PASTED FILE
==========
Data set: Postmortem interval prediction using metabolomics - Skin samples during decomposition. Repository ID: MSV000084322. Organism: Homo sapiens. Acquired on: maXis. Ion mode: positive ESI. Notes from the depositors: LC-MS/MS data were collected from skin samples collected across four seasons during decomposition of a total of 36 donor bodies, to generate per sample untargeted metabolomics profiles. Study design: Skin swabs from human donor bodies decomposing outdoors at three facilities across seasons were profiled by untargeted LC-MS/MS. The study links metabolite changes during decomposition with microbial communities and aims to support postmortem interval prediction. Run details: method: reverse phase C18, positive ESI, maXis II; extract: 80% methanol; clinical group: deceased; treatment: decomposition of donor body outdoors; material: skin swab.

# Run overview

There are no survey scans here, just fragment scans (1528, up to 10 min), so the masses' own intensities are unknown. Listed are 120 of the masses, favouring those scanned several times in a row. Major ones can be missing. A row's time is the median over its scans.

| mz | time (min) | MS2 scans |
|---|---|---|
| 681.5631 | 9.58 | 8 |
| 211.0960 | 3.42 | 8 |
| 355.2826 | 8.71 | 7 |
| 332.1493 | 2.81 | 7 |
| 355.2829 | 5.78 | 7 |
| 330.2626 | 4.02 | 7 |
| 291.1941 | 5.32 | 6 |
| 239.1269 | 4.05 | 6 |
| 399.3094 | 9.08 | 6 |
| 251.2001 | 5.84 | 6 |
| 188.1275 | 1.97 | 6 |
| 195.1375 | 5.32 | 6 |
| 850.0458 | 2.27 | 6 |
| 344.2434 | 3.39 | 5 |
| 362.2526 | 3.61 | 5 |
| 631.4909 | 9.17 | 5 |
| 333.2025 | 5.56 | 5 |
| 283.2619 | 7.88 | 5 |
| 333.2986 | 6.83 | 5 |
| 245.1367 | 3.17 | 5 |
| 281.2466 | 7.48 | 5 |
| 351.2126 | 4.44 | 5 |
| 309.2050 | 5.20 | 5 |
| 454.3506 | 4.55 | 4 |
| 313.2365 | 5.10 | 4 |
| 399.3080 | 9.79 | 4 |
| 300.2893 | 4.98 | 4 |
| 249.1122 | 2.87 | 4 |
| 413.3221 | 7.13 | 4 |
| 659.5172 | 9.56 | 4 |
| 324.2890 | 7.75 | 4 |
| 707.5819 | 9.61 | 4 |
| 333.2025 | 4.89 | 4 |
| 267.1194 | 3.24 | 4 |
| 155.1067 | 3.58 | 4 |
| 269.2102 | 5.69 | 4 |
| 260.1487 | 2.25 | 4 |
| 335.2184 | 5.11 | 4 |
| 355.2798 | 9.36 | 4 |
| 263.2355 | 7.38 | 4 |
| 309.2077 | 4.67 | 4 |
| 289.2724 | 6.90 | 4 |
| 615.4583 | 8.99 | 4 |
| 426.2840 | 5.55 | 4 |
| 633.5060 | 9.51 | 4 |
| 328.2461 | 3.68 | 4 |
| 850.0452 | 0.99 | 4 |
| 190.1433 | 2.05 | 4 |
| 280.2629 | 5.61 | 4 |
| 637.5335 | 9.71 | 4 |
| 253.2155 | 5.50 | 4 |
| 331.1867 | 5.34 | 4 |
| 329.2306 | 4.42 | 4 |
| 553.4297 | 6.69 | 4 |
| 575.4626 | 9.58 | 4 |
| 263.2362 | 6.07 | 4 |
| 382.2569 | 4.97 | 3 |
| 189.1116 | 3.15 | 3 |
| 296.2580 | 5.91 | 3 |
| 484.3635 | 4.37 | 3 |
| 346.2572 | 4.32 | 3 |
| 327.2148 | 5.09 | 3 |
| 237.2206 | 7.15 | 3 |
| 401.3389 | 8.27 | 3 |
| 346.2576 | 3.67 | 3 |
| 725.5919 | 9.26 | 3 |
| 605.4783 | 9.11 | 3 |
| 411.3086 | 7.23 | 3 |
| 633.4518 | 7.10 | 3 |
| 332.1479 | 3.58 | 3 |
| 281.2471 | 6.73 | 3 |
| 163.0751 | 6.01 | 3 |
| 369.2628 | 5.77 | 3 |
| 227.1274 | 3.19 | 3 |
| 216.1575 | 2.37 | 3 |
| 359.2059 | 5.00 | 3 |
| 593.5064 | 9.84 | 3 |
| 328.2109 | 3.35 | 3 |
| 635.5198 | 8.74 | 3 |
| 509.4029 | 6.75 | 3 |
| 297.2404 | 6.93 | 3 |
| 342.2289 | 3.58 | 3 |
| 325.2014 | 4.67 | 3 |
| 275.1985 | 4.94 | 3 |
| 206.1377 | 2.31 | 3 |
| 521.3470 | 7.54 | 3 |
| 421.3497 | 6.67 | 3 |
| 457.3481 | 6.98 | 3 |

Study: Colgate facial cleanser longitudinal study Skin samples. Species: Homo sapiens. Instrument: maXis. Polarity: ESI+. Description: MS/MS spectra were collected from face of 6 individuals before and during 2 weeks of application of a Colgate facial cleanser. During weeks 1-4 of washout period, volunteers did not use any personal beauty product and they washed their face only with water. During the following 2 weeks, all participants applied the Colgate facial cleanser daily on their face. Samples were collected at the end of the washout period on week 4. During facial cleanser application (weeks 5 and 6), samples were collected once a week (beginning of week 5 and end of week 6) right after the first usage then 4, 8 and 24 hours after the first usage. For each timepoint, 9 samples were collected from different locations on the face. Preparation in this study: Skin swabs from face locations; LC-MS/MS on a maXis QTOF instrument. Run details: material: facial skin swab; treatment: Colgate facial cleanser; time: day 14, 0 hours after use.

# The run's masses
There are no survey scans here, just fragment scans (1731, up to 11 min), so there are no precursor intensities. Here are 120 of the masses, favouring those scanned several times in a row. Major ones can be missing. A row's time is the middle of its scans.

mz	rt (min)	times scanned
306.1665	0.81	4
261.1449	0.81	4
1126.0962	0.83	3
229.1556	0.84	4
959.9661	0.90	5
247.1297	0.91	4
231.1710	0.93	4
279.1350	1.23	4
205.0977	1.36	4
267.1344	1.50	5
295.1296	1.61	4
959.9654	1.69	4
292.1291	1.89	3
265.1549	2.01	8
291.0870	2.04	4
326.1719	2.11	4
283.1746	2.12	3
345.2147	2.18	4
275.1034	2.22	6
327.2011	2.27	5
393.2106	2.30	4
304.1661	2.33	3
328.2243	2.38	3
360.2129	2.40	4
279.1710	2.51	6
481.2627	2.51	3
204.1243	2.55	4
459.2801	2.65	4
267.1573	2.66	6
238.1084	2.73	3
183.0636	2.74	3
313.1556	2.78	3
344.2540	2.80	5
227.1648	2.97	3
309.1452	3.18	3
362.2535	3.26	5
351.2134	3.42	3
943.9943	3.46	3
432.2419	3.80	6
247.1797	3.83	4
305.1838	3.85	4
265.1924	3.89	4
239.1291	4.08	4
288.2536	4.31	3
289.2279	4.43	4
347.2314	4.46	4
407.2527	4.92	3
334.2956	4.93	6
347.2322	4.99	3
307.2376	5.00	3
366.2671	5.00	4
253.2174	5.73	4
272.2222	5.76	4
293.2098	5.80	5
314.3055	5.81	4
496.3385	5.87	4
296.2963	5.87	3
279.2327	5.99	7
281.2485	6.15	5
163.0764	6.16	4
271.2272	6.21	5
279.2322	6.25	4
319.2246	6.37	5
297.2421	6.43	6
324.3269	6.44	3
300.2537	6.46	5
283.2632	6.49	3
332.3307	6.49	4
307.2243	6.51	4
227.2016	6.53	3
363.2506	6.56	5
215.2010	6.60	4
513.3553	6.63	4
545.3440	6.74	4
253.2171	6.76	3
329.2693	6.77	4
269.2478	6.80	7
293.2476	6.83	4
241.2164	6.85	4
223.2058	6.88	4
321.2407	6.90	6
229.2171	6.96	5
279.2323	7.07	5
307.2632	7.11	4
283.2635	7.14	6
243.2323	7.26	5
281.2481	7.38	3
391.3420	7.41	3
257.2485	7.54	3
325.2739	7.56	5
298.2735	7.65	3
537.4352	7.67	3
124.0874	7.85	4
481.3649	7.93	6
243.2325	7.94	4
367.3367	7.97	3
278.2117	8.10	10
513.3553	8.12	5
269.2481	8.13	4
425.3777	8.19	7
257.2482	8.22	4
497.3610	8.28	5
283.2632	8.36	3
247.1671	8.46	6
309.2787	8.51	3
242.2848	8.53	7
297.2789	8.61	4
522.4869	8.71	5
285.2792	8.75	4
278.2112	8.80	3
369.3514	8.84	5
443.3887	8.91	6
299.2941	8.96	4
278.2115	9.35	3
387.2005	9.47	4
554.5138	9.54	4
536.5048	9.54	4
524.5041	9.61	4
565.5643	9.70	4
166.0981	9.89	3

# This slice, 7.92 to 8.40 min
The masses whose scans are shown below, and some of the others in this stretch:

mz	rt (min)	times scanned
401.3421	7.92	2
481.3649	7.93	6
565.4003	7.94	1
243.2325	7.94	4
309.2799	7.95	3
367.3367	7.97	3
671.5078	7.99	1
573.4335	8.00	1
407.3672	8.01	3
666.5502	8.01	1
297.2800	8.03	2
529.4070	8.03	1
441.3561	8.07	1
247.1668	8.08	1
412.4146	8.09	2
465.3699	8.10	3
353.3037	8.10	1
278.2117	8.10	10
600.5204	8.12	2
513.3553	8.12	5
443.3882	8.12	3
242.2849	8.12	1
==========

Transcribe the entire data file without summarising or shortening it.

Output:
Data set: Postmortem interval prediction using metabolomics - Skin samples during decomposition. Repository ID: MSV000084322. Organism: Homo sapiens. Acquired on: maXis. Ion mode: positive ESI. Notes from the depositors: LC-MS/MS data were collected from skin samples collected across four seasons during decomposition of a total of 36 donor bodies, to generate per sample untargeted metabolomics profiles. Study design: Skin swabs from human donor bodies decomposing outdoors at three facilities across seasons were profiled by untargeted LC-MS/MS. The study links metabolite changes during decomposition with microbial communities and aims to support postmortem interval prediction. Run details: method: reverse phase C18, positive ESI, maXis II; extract: 80% methanol; clinical group: deceased; treatment: decomposition of donor body outdoors; material: skin swab.

# Run overview

There are no survey scans here, just fragment scans (1528, up to 10 min), so the masses' own intensities are unknown. Listed are 120 of the masses, favouring those scanned several times in a row. Major ones can be missing. A row's time is the median over its scans.

| mz | time (min) | MS2 scans |
|---|---|---|
| 681.5631 | 9.58 | 8 |
| 211.0960 | 3.42 | 8 |
| 355.2826 | 8.71 | 7 |
| 332.1493 | 2.81 | 7 |
| 355.2829 | 5.78 | 7 |
| 330.2626 | 4.02 | 7 |
| 291.1941 | 5.32 | 6 |
| 239.1269 | 4.05 | 6 |
| 399.3094 | 9.08 | 6 |
| 251.2001 | 5.84 | 6 |
| 188.1275 | 1.97 | 6 |
| 195.1375 | 5.32 | 6 |
| 850.0458 | 2.27 | 6 |
| 344.2434 | 3.39 | 5 |
| 362.2526 | 3.61 | 5 |
| 631.4909 | 9.17 | 5 |
| 333.2025 | 5.56 | 5 |
| 283.2619 | 7.88 | 5 |
| 333.2986 | 6.83 | 5 |
| 245.1367 | 3.17 | 5 |
| 281.2466 | 7.48 | 5 |
| 351.2126 | 4.44 | 5 |
| 309.2050 | 5.20 | 5 |
| 454.3506 | 4.55 | 4 |
| 313.2365 | 5.10 | 4 |
| 399.3080 | 9.79 | 4 |
| 300.2893 | 4.98 | 4 |
| 249.1122 | 2.87 | 4 |
| 413.3221 | 7.13 | 4 |
| 659.5172 | 9.56 | 4 |
| 324.2890 | 7.75 | 4 |
| 707.5819 | 9.61 | 4 |
| 333.2025 | 4.89 | 4 |
| 267.1194 | 3.24 | 4 |
| 155.1067 | 3.58 | 4 |
| 269.2102 | 5.69 | 4 |
| 260.1487 | 2.25 | 4 |
| 335.2184 | 5.11 | 4 |
| 355.2798 | 9.36 | 4 |
| 263.2355 | 7.38 | 4 |
| 309.2077 | 4.67 | 4 |
| 289.2724 | 6.90 | 4 |
| 615.4583 | 8.99 | 4 |
| 426.2840 | 5.55 | 4 |
| 633.5060 | 9.51 | 4 |
| 328.2461 | 3.68 | 4 |
| 850.0452 | 0.99 | 4 |
| 190.1433 | 2.05 | 4 |
| 280.2629 | 5.61 | 4 |
| 637.5335 | 9.71 | 4 |
| 253.2155 | 5.50 | 4 |
| 331.1867 | 5.34 | 4 |
| 329.2306 | 4.42 | 4 |
| 553.4297 | 6.69 | 4 |
| 575.4626 | 9.58 | 4 |
| 263.2362 | 6.07 | 4 |
| 382.2569 | 4.97 | 3 |
| 189.1116 | 3.15 | 3 |
| 296.2580 | 5.91 | 3 |
| 484.3635 | 4.37 | 3 |
| 346.2572 | 4.32 | 3 |
| 327.2148 | 5.09 | 3 |
| 237.2206 | 7.15 | 3 |
| 401.3389 | 8.27 | 3 |
| 346.2576 | 3.67 | 3 |
| 725.5919 | 9.26 | 3 |
| 605.4783 | 9.11 | 3 |
| 411.3086 | 7.23 | 3 |
| 633.4518 | 7.10 | 3 |
| 332.1479 | 3.58 | 3 |
| 281.2471 | 6.73 | 3 |
| 163.0751 | 6.01 | 3 |
| 369.2628 | 5.77 | 3 |
| 227.1274 | 3.19 | 3 |
| 216.1575 | 2.37 | 3 |
| 359.2059 | 5.00 | 3 |
| 593.5064 | 9.84 | 3 |
| 328.2109 | 3.35 | 3 |
| 635.5198 | 8.74 | 3 |
| 509.4029 | 6.75 | 3 |
| 297.2404 | 6.93 | 3 |
| 342.2289 | 3.58 | 3 |
| 325.2014 | 4.67 | 3 |
| 275.1985 | 4.94 | 3 |
| 206.1377 | 2.31 | 3 |
| 521.3470 | 7.54 | 3 |
| 421.3497 | 6.67 | 3 |
| 457.3481 | 6.98 | 3 |

Study: Colgate facial cleanser longitudinal study Skin samples. Species: Homo sapiens. Instrument: maXis. Polarity: ESI+. Description: MS/MS spectra were collected from face of 6 individuals before and during 2 weeks of application of a Colgate facial cleanser. During weeks 1-4 of washout period, volunteers did not use any personal beauty product and they washed their face only with water. During the following 2 weeks, all participants applied the Colgate facial cleanser daily on their face. Samples were collected at the end of the washout period on week 4. During facial cleanser application (weeks 5 and 6), samples were collected once a week (beginning of week 5 and end of week 6) right after the first usage then 4, 8 and 24 hours after the first usage. For each timepoint, 9 samples were collected from different locations on the face. Preparation in this study: Skin swabs from face locations; LC-MS/MS on a maXis QTOF instrument. Run details: material: facial skin swab; treatment: Colgate facial cleanser; time: day 14, 0 hours after use.

# The run's masses
There are no survey scans here, just fragment scans (1731, up to 11 min), so there are no precursor intensities. Here are 120 of the masses, favouring those scanned several times in a row. Major ones can be missing. A row's time is the middle of its scans.

mz	rt (min)	times scanned
306.1665	0.81	4
261.1449	0.81	4
1126.0962	0.83	3
229.1556	0.84	4
959.9661	0.90	5
247.1297	0.91	4
231.1710	0.93	4
279.1350	1.23	4
205.0977	1.36	4
267.1344	1.50	5
295.1296	1.61	4
959.9654	1.69	4
292.1291	1.89	3
265.1549	2.01	8
291.0870	2.04	4
326.1719	2.11	4
283.1746	2.12	3
345.2147	2.18	4
275.1034	2.22	6
327.2011	2.27	5
393.2106	2.30	4
304.1661	2.33	3
328.2243	2.38	3
360.2129	2.40	4
279.1710	2.51	6
481.2627	2.51	3
204.1243	2.55	4
459.2801	2.65	4
267.1573	2.66	6
238.1084	2.73	3
183.0636	2.74	3
313.1556	2.78	3
344.2540	2.80	5
227.1648	2.97	3
309.1452	3.18	3
362.2535	3.26	5
351.2134	3.42	3
943.9943	3.46	3
432.2419	3.80	6
247.1797	3.83	4
305.1838	3.85	4
265.1924	3.89	4
239.1291	4.08	4
288.2536	4.31	3
289.2279	4.43	4
347.2314	4.46	4
407.2527	4.92	3
334.2956	4.93	6
347.2322	4.99	3
307.2376	5.00	3
366.2671	5.00	4
253.2174	5.73	4
272.2222	5.76	4
293.2098	5.80	5
314.3055	5.81	4
496.3385	5.87	4
296.2963	5.87	3
279.2327	5.99	7
281.2485	6.15	5
163.0764	6.16	4
271.2272	6.21	5
279.2322	6.25	4
319.2246	6.37	5
297.2421	6.43	6
324.3269	6.44	3
300.2537	6.46	5
283.2632	6.49	3
332.3307	6.49	4
307.2243	6.51	4
227.2016	6.53	3
363.2506	6.56	5
215.2010	6.60	4
513.3553	6.63	4
545.3440	6.74	4
253.2171	6.76	3
329.2693	6.77	4
269.2478	6.80	7
293.2476	6.83	4
241.2164	6.85	4
223.2058	6.88	4
321.2407	6.90	6
229.2171	6.96	5
279.2323	7.07	5
307.2632	7.11	4
283.2635	7.14	6
243.2323	7.26	5
281.2481	7.38	3
391.3420	7.41	3
257.2485	7.54	3
325.2739	7.56	5
298.2735	7.65	3
537.4352	7.67	3
124.0874	7.85	4
481.3649	7.93	6
243.2325	7.94	4
367.3367	7.97	3
278.2117	8.10	10
513.3553	8.12	5
269.2481	8.13	4
425.3777	8.19	7
257.2482	8.22	4
497.3610	8.28	5
283.2632	8.36	3
247.1671	8.46	6
309.2787	8.51	3
242.2848	8.53	7
297.2789	8.61	4
522.4869	8.71	5
285.2792	8.75	4
278.2112	8.80	3
369.3514	8.84	5
443.3887	8.91	6
299.2941	8.96	4
278.2115	9.35	3
387.2005	9.47	4
554.5138	9.54	4
536.5048	9.54	4
524.5041	9.61	4
565.5643	9.70	4
166.0981	9.89	3

# This slice, 7.92 to 8.40 min
The masses whose scans are shown below, and some of the others in this stretch:

mz	rt (min)	times scanned
401.3421	7.92	2
481.3649	7.93	6
565.4003	7.94	1
243.2325	7.94	4
309.2799	7.95	3
367.3367	7.97	3
671.5078	7.99	1
573.4335	8.00	1
407.3672	8.01	3
666.5502	8.01	1
297.2800	8.03	2
529.4070	8.03	1
441.3561	8.07	1
247.1668	8.08	1
412.4146	8.09	2
465.3699	8.10	3
353.3037	8.10	1
278.2117	8.10	10
600.5204	8.12	2
513.3553	8.12	5
443.3882	8.12	3
242.2849	8.12	1